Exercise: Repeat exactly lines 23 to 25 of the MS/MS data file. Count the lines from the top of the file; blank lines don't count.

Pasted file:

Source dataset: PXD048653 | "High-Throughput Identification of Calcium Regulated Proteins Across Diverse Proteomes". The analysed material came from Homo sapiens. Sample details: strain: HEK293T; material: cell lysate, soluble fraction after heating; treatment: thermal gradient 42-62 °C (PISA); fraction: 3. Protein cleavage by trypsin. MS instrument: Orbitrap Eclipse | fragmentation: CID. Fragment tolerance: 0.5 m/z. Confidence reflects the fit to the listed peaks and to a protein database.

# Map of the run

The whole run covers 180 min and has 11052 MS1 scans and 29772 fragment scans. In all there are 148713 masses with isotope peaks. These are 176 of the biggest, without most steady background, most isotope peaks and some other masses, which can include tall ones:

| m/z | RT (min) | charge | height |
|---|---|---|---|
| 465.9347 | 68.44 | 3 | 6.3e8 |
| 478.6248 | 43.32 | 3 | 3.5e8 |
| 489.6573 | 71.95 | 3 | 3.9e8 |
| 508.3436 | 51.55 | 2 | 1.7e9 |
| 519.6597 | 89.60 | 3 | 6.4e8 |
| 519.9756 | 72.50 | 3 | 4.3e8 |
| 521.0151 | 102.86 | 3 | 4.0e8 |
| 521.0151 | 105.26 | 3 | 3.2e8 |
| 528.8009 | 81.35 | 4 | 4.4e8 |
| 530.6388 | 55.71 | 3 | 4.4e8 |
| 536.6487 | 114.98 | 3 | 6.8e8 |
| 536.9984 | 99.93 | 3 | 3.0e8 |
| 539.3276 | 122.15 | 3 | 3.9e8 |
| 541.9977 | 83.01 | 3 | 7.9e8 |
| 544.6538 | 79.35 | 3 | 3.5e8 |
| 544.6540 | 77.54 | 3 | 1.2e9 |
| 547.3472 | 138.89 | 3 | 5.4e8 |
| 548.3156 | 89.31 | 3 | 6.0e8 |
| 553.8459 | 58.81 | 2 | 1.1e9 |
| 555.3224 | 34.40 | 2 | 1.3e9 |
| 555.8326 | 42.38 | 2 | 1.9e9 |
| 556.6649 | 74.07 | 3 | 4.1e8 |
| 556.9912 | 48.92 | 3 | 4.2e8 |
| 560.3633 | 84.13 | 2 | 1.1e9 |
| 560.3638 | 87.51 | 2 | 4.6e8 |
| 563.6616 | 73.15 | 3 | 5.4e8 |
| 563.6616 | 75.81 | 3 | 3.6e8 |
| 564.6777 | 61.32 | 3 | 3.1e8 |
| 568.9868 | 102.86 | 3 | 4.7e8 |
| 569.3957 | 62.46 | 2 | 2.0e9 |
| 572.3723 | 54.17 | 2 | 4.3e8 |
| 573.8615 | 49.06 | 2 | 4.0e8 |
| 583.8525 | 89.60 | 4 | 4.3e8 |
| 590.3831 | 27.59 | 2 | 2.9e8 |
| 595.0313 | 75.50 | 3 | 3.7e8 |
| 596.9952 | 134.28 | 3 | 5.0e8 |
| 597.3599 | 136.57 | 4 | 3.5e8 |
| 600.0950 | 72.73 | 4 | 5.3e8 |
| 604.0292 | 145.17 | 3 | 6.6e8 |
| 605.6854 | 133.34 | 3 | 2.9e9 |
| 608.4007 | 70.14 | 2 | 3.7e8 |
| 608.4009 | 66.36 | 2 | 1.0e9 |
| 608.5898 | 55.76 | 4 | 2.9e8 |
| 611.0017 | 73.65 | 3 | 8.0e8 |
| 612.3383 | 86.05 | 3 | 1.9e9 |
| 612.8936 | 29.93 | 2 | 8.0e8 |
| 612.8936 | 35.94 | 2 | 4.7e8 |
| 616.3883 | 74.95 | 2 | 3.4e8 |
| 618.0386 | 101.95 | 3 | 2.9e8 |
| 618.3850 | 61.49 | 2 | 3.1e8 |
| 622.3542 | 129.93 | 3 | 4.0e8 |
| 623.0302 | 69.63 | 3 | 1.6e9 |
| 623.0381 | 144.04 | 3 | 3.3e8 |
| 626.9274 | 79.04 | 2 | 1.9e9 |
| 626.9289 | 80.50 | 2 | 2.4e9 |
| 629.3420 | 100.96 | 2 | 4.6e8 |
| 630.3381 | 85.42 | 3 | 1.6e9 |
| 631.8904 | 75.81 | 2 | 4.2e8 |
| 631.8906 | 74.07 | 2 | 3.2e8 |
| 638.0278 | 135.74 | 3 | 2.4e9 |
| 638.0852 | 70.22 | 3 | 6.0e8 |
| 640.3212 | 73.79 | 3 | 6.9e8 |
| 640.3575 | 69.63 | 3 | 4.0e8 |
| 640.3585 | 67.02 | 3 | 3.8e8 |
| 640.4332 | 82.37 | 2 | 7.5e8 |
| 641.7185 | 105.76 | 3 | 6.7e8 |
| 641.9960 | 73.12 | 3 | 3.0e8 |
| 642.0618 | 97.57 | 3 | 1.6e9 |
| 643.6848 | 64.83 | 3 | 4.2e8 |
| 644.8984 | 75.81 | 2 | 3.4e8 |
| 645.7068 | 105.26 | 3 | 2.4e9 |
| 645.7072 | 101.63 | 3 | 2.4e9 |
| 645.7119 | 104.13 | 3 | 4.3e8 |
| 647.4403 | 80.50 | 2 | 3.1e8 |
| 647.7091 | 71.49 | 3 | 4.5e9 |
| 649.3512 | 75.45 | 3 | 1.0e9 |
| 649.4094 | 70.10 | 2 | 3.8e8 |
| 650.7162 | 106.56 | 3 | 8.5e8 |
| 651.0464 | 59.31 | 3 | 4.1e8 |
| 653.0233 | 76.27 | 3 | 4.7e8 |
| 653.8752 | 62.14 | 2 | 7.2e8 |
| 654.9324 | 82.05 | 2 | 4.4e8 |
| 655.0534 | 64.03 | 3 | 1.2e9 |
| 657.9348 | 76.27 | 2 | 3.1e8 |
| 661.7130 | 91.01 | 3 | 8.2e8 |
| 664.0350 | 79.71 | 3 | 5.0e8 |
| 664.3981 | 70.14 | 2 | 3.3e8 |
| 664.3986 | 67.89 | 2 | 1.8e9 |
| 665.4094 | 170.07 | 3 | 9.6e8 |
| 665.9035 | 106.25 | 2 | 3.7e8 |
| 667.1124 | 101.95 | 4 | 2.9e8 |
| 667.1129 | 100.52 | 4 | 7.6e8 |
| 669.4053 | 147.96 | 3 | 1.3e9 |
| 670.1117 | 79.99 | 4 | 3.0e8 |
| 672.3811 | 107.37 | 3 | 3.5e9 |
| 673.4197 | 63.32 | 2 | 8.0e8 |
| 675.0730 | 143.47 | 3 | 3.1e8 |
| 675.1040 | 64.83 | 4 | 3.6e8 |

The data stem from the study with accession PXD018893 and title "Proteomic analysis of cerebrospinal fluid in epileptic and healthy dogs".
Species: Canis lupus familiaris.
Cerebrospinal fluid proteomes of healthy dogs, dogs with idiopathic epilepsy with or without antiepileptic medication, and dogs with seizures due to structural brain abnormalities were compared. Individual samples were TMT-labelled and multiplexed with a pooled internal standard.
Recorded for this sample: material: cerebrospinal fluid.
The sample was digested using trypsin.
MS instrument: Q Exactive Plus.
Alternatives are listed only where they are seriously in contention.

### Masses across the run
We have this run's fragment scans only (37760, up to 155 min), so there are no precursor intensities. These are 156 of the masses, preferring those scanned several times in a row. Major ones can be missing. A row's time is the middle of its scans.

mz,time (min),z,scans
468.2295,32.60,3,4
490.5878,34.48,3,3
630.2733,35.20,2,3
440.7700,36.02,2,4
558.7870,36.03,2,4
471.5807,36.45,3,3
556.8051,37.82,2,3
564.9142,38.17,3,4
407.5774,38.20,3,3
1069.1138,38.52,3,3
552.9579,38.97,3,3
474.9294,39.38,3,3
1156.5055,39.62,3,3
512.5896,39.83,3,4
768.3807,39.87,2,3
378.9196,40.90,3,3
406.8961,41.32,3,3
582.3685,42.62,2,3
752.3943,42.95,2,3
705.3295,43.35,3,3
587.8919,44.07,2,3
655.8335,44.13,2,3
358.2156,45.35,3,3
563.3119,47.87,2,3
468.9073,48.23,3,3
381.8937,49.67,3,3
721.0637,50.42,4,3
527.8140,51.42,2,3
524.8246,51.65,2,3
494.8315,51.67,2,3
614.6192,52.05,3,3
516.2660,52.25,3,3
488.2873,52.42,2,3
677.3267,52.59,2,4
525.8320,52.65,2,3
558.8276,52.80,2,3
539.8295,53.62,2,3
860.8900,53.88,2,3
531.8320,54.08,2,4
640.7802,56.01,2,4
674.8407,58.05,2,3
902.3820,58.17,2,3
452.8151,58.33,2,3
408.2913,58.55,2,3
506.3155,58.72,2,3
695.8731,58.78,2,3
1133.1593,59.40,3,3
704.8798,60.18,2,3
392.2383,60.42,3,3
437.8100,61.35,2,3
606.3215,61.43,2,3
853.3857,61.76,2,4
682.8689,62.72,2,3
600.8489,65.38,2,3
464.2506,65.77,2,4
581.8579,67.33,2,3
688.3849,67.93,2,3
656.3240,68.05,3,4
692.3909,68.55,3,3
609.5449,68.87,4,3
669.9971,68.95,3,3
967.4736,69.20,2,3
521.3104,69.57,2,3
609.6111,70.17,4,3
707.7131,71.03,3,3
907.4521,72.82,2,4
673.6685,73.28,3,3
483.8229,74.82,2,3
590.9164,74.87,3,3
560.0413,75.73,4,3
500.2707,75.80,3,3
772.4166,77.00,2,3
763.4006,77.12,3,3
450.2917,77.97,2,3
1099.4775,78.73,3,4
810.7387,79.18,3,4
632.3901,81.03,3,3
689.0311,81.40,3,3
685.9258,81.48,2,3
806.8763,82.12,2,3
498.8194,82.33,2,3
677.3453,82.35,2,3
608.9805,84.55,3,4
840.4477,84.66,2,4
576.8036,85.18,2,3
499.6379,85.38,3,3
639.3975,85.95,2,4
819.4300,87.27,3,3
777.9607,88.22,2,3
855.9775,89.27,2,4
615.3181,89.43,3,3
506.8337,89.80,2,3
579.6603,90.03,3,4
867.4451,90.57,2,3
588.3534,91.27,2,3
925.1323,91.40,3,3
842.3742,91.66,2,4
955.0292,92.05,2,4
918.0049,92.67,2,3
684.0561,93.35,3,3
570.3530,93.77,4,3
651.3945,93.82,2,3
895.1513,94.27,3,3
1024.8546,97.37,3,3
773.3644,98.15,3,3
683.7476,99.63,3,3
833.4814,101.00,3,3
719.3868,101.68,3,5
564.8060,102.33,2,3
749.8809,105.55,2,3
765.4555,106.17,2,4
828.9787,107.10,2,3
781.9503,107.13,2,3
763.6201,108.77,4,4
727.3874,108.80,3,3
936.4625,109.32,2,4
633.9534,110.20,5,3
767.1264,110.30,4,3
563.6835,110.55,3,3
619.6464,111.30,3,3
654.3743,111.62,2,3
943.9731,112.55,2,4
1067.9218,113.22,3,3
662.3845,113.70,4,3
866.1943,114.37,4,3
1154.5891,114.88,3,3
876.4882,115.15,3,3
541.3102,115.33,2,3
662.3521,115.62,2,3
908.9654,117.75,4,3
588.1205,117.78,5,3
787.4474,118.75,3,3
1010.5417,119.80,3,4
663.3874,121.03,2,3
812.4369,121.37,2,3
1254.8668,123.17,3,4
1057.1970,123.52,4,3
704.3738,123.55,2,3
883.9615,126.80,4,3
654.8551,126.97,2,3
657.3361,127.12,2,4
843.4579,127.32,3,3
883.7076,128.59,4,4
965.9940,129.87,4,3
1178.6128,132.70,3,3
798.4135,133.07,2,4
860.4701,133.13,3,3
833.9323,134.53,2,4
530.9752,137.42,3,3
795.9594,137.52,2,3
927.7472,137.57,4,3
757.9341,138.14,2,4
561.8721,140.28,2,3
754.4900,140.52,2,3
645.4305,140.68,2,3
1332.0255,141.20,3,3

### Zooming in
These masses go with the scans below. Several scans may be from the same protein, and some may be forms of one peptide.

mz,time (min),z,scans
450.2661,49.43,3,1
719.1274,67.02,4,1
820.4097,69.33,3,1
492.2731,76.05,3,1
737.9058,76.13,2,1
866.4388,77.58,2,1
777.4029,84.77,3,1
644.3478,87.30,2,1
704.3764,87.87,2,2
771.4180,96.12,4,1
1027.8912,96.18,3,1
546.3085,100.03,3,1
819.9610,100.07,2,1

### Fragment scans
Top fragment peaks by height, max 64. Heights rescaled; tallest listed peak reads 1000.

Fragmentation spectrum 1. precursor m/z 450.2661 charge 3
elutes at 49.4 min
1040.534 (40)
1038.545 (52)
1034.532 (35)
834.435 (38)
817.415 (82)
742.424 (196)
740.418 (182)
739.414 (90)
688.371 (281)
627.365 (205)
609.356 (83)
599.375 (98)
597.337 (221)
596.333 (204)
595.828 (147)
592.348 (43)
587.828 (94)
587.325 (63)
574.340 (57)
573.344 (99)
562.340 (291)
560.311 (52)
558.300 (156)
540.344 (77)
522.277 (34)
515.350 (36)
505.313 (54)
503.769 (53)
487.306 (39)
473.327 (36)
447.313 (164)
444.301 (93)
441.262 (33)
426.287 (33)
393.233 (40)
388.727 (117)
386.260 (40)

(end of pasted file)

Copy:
| 548.3156 | 89.31 | 3 | 6.0e8 |
| 553.8459 | 58.81 | 2 | 1.1e9 |
| 555.3224 | 34.40 | 2 | 1.3e9 |